Credit cards have come a long way since the Diner’s Club launched the first ‘modern’ version in 1950. Roughly 70 years later, credit cards are more advanced than ever, offering a host of perks, from robust rewards programs to the ability to pay by tapping your card or using a mobile wallet.
As we approach 2020, card issuers have exciting advancements in the works, such as the wider release of contactless cards and faster online checkout features.
CNBC Select spoke with four executives from American Express, Discover, Mastercard and Visa to find out what credit card trends to expect in 2020.
Credit card trends to watch in 2020
- Increasing use of contactless cards
- Digital-first credit cards
- Enhanced security with tokenization
- One-click checkout option
1. Increasing use of contactless cards
Issuers are making a commitment to increase the release of contactless cards through 2020 and beyond.
“Over the next 12 to 18 months, we’re going to start seeing almost all of our cards come with a contactless RFID capability,” Linda Kirkpatrick, EVP of U.S. merchants and acceptance at Mastercard, tells CNBC Select. “And 60% of our volume is taking place at merchants that have contactless capability already.”
Mastercard is also increasing awareness with initiatives such as tap-and-go at subway stations and Fareback Fridays™, where Mastercard holders can use a mobile wallet or tap their contactless card at any participating New York City subway and Mastercard will refund the fare (limit two rides per cardholder per Friday and only during the promotional period).
“We recently released our annual 2019 digital payments survey results, which found that one quarter (26%) of consumers have used contactless at least once within the past six months,” Luke Gebb, SVP of digital labs at American Express, says. “We expect that figure is likely to increase as more contactless cards are issued in 2020 and as a growing number of merchants in the U.S. accept contactless payments.”
2. Digital-first credit cards
A new trend to look out for is the increasing popularity of digital-first credit cards that can be used instantly at the point of sale. This can best be shown through the Apple Card, which was released in late 2019 and backed by Mastercard and Goldman Sachs.
The Apple Card essentially ‘lives’ inside your iPhone and is managed through the Wallet app. Cardholders receive the most rewards by using the mobile version of the card versus the physical titanium card.
“In the digital-first instances, you can use the digital representation of the card at the point of sale within minutes of getting approved,” Kirkpatrick says. That’s compared to waiting days or weeks for a physical card to arrive in the mail.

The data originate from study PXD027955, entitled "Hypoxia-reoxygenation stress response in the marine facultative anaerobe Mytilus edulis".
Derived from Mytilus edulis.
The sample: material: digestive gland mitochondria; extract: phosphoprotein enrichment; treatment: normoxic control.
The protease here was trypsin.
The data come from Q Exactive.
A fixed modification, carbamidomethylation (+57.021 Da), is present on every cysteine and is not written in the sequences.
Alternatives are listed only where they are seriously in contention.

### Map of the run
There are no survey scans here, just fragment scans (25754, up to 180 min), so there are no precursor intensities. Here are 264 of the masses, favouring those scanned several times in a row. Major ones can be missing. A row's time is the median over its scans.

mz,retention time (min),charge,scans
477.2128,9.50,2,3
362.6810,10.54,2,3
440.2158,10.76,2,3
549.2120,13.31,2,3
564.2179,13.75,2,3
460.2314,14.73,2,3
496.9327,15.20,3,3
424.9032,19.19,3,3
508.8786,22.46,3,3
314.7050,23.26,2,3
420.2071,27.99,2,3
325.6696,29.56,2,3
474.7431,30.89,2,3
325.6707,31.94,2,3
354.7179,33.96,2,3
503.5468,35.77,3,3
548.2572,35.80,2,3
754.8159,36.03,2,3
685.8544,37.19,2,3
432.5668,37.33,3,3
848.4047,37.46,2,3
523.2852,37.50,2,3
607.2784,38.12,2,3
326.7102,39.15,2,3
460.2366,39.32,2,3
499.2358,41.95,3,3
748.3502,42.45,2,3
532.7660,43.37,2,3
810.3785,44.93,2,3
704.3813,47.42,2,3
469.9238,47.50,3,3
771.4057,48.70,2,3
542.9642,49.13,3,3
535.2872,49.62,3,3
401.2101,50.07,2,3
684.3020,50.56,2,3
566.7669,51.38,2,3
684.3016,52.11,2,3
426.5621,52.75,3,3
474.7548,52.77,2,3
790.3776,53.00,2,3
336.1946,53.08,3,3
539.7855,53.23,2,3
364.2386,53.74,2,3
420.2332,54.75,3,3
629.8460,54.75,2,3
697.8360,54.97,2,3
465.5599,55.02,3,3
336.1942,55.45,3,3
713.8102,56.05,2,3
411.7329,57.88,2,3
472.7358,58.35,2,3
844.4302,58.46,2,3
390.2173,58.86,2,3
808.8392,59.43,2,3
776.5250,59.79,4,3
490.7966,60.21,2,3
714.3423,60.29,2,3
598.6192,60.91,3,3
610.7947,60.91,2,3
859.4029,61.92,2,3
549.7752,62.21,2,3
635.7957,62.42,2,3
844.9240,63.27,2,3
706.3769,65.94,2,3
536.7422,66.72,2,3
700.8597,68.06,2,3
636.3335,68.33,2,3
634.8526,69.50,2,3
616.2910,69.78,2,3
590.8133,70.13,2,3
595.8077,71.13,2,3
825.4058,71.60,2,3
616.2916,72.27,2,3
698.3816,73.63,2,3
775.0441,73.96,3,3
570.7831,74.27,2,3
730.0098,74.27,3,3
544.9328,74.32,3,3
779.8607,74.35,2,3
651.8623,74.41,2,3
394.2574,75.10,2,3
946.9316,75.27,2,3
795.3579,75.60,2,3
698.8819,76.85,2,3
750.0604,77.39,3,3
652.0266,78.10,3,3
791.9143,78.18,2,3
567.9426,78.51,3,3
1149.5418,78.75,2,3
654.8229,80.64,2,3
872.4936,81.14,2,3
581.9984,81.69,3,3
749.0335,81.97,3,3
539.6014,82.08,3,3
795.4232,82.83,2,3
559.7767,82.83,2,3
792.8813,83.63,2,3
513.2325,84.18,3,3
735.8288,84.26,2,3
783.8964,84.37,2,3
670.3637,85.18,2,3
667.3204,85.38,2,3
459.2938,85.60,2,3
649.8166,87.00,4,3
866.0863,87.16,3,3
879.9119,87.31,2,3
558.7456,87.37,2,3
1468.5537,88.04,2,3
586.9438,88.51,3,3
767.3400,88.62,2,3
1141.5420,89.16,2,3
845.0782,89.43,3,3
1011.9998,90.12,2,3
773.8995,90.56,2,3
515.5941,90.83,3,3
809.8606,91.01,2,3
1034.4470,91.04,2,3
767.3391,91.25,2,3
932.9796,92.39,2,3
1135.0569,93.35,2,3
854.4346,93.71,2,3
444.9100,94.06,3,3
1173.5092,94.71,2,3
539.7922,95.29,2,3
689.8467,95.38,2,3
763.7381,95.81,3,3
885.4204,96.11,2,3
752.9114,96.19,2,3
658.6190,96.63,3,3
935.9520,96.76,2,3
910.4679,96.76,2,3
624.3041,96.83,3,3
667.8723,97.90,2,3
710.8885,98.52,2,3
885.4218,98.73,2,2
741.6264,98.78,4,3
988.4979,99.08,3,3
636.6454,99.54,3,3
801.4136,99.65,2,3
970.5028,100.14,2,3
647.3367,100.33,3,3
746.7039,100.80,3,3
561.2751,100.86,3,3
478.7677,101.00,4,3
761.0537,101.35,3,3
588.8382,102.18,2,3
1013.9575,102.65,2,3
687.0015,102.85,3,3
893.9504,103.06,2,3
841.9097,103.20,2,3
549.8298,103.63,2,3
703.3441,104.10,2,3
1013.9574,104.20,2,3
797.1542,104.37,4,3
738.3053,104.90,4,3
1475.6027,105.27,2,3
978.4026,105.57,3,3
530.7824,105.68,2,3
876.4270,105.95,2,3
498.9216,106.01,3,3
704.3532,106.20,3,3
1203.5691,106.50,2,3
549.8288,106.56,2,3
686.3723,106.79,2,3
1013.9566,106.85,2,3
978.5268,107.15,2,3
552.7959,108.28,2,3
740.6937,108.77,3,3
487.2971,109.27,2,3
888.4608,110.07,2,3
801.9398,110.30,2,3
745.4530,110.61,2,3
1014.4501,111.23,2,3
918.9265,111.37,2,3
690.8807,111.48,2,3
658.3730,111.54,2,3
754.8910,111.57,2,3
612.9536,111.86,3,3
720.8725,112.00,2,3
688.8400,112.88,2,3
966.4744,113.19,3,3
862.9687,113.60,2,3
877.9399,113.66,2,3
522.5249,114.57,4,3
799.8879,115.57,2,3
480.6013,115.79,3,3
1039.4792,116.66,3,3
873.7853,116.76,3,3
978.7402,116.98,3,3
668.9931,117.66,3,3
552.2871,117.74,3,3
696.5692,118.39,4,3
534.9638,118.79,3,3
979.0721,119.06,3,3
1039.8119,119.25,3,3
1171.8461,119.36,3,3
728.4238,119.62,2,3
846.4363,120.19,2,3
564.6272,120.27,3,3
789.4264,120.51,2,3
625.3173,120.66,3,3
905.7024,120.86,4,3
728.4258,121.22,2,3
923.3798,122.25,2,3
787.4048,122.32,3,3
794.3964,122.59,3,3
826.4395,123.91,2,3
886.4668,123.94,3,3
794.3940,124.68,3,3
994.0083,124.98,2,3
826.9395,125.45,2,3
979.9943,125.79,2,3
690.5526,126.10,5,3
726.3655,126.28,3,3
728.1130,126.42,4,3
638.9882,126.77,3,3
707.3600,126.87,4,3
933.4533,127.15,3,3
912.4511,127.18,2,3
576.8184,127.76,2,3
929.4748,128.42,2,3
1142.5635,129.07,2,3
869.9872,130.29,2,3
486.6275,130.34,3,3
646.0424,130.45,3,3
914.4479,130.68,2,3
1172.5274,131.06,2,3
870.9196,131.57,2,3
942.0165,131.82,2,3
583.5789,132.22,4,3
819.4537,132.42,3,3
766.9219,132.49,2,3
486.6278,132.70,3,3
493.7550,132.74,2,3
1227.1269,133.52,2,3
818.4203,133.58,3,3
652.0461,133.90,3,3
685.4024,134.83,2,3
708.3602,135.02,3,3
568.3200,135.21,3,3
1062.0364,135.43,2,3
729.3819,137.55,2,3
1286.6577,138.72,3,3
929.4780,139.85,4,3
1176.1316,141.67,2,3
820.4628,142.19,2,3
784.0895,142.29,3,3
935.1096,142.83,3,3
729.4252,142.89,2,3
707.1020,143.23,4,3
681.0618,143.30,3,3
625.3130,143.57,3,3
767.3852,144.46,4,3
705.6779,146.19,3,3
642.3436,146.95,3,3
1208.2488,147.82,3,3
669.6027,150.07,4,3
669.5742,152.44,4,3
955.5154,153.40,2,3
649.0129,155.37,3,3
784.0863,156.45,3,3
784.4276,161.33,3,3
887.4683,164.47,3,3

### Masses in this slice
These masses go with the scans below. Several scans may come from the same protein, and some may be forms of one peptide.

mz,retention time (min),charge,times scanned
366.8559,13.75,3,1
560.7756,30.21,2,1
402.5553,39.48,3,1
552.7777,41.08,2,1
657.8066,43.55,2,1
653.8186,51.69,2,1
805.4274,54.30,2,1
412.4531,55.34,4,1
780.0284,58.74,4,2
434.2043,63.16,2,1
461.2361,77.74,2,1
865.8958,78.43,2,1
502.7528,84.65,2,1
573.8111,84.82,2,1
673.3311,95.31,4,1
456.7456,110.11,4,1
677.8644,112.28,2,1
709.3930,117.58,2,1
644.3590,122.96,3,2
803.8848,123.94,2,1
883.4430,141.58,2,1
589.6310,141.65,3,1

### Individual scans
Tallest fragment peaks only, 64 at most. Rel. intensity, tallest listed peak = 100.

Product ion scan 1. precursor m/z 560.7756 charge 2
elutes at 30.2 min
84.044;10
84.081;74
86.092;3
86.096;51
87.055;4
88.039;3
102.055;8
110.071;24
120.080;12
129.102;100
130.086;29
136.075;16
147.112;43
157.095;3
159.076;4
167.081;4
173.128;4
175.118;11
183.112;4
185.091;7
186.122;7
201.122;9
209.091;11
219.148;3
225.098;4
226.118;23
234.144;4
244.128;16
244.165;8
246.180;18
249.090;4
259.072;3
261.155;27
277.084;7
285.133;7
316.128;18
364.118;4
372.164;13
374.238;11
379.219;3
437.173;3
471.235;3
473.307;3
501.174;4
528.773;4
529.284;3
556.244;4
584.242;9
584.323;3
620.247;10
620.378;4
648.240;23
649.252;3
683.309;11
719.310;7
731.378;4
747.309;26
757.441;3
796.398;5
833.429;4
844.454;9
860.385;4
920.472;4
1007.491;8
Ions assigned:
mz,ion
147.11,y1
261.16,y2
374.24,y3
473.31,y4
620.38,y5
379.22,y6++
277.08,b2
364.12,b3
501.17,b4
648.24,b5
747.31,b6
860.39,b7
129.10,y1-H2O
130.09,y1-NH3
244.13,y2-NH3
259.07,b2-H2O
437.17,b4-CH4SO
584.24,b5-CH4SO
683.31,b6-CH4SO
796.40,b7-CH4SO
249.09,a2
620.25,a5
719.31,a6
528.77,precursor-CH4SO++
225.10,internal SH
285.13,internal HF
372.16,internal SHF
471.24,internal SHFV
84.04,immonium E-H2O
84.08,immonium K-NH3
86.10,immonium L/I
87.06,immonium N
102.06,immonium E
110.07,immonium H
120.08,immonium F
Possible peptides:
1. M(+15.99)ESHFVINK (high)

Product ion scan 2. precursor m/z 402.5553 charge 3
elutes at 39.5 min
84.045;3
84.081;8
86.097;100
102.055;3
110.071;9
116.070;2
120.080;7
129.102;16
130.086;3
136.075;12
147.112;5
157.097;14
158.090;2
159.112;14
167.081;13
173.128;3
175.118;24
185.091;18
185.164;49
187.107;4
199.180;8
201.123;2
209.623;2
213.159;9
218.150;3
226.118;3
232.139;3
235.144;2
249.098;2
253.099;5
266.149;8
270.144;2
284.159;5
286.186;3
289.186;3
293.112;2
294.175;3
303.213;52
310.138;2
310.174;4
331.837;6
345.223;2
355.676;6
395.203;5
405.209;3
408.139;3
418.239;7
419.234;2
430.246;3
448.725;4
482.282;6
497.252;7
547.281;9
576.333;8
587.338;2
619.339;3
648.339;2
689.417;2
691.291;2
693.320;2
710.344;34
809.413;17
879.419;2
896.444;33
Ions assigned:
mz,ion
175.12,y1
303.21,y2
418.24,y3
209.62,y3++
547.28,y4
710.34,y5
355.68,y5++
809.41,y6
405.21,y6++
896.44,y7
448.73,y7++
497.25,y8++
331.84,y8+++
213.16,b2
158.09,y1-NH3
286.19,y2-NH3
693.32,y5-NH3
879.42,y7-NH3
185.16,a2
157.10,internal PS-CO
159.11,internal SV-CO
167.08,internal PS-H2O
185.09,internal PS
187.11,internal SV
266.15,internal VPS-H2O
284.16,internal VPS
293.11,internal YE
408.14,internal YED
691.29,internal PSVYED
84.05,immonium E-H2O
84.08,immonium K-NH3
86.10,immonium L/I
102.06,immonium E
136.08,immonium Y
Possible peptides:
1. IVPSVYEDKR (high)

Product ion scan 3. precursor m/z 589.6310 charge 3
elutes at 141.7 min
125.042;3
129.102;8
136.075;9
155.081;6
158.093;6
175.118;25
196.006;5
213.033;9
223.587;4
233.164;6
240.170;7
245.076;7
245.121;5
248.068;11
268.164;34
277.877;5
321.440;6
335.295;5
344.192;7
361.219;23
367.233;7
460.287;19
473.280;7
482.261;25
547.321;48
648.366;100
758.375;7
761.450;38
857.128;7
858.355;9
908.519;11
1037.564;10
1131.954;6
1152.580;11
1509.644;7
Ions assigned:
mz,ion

3. Enhanced security with tokenization
A common topic among the executives interviewed was the expansion of tokenization. In a nutshell, tokenization replaces sensitive personal information, such as your credit card account number, with a unique non-sensitive identifier, called a token. (Visa has a helpful tokenization resource that explains exactly how it works.)
The token allows payments to be processed without exposing personal account numbers that could potentially be stolen by fraudsters.
“We’re finding that this can reduce the risk of account compromise,” Brian Cole, head of North American products at Visa, says. “The scope of fraud in tokenization is cut off because the token itself only works for that consumer, on that device, at that merchant.”
4. One-click checkout option
American Express, Discover, Mastercard and Visa joined together to create a new click-to-pay button. Originally announced on Oct. 22, 2019, consumers can already use a one-click checkout button at participating merchants, which include Cinemark, Rakuten, Papa John’s and Saks Fifth Avenue, to complete the guest checkout experience. This feature is expected to have wider availability in early 2020.
Click-to-pay is both more secure and convenient by providing greater consistency and fewer steps at checkout, regardless of what credit card you pay with. It also eliminates the frequency you need to enter personal account numbers and information.
“One-click payment universally across all the checkout points is the next biggest change,” Shaida Lynch, VP of e-business at Discover, says. “I think customers and merchants are really confused at checkout with all the different buttons and this will help simplify the checkout process and make it easier for customers.”
Looking for a new credit card? Check out CNBC Select’s best credit cards.
Information about the Apple Card has been collected independently by CNBC and has not been reviewed or provided by the issuer of the card prior to publication.
Editorial Note: Opinions, analyses, reviews or recommendations expressed in this article are those of the CNBC Select editorial staff’s alone, and have not been reviewed, approved or otherwise endorsed by any third party.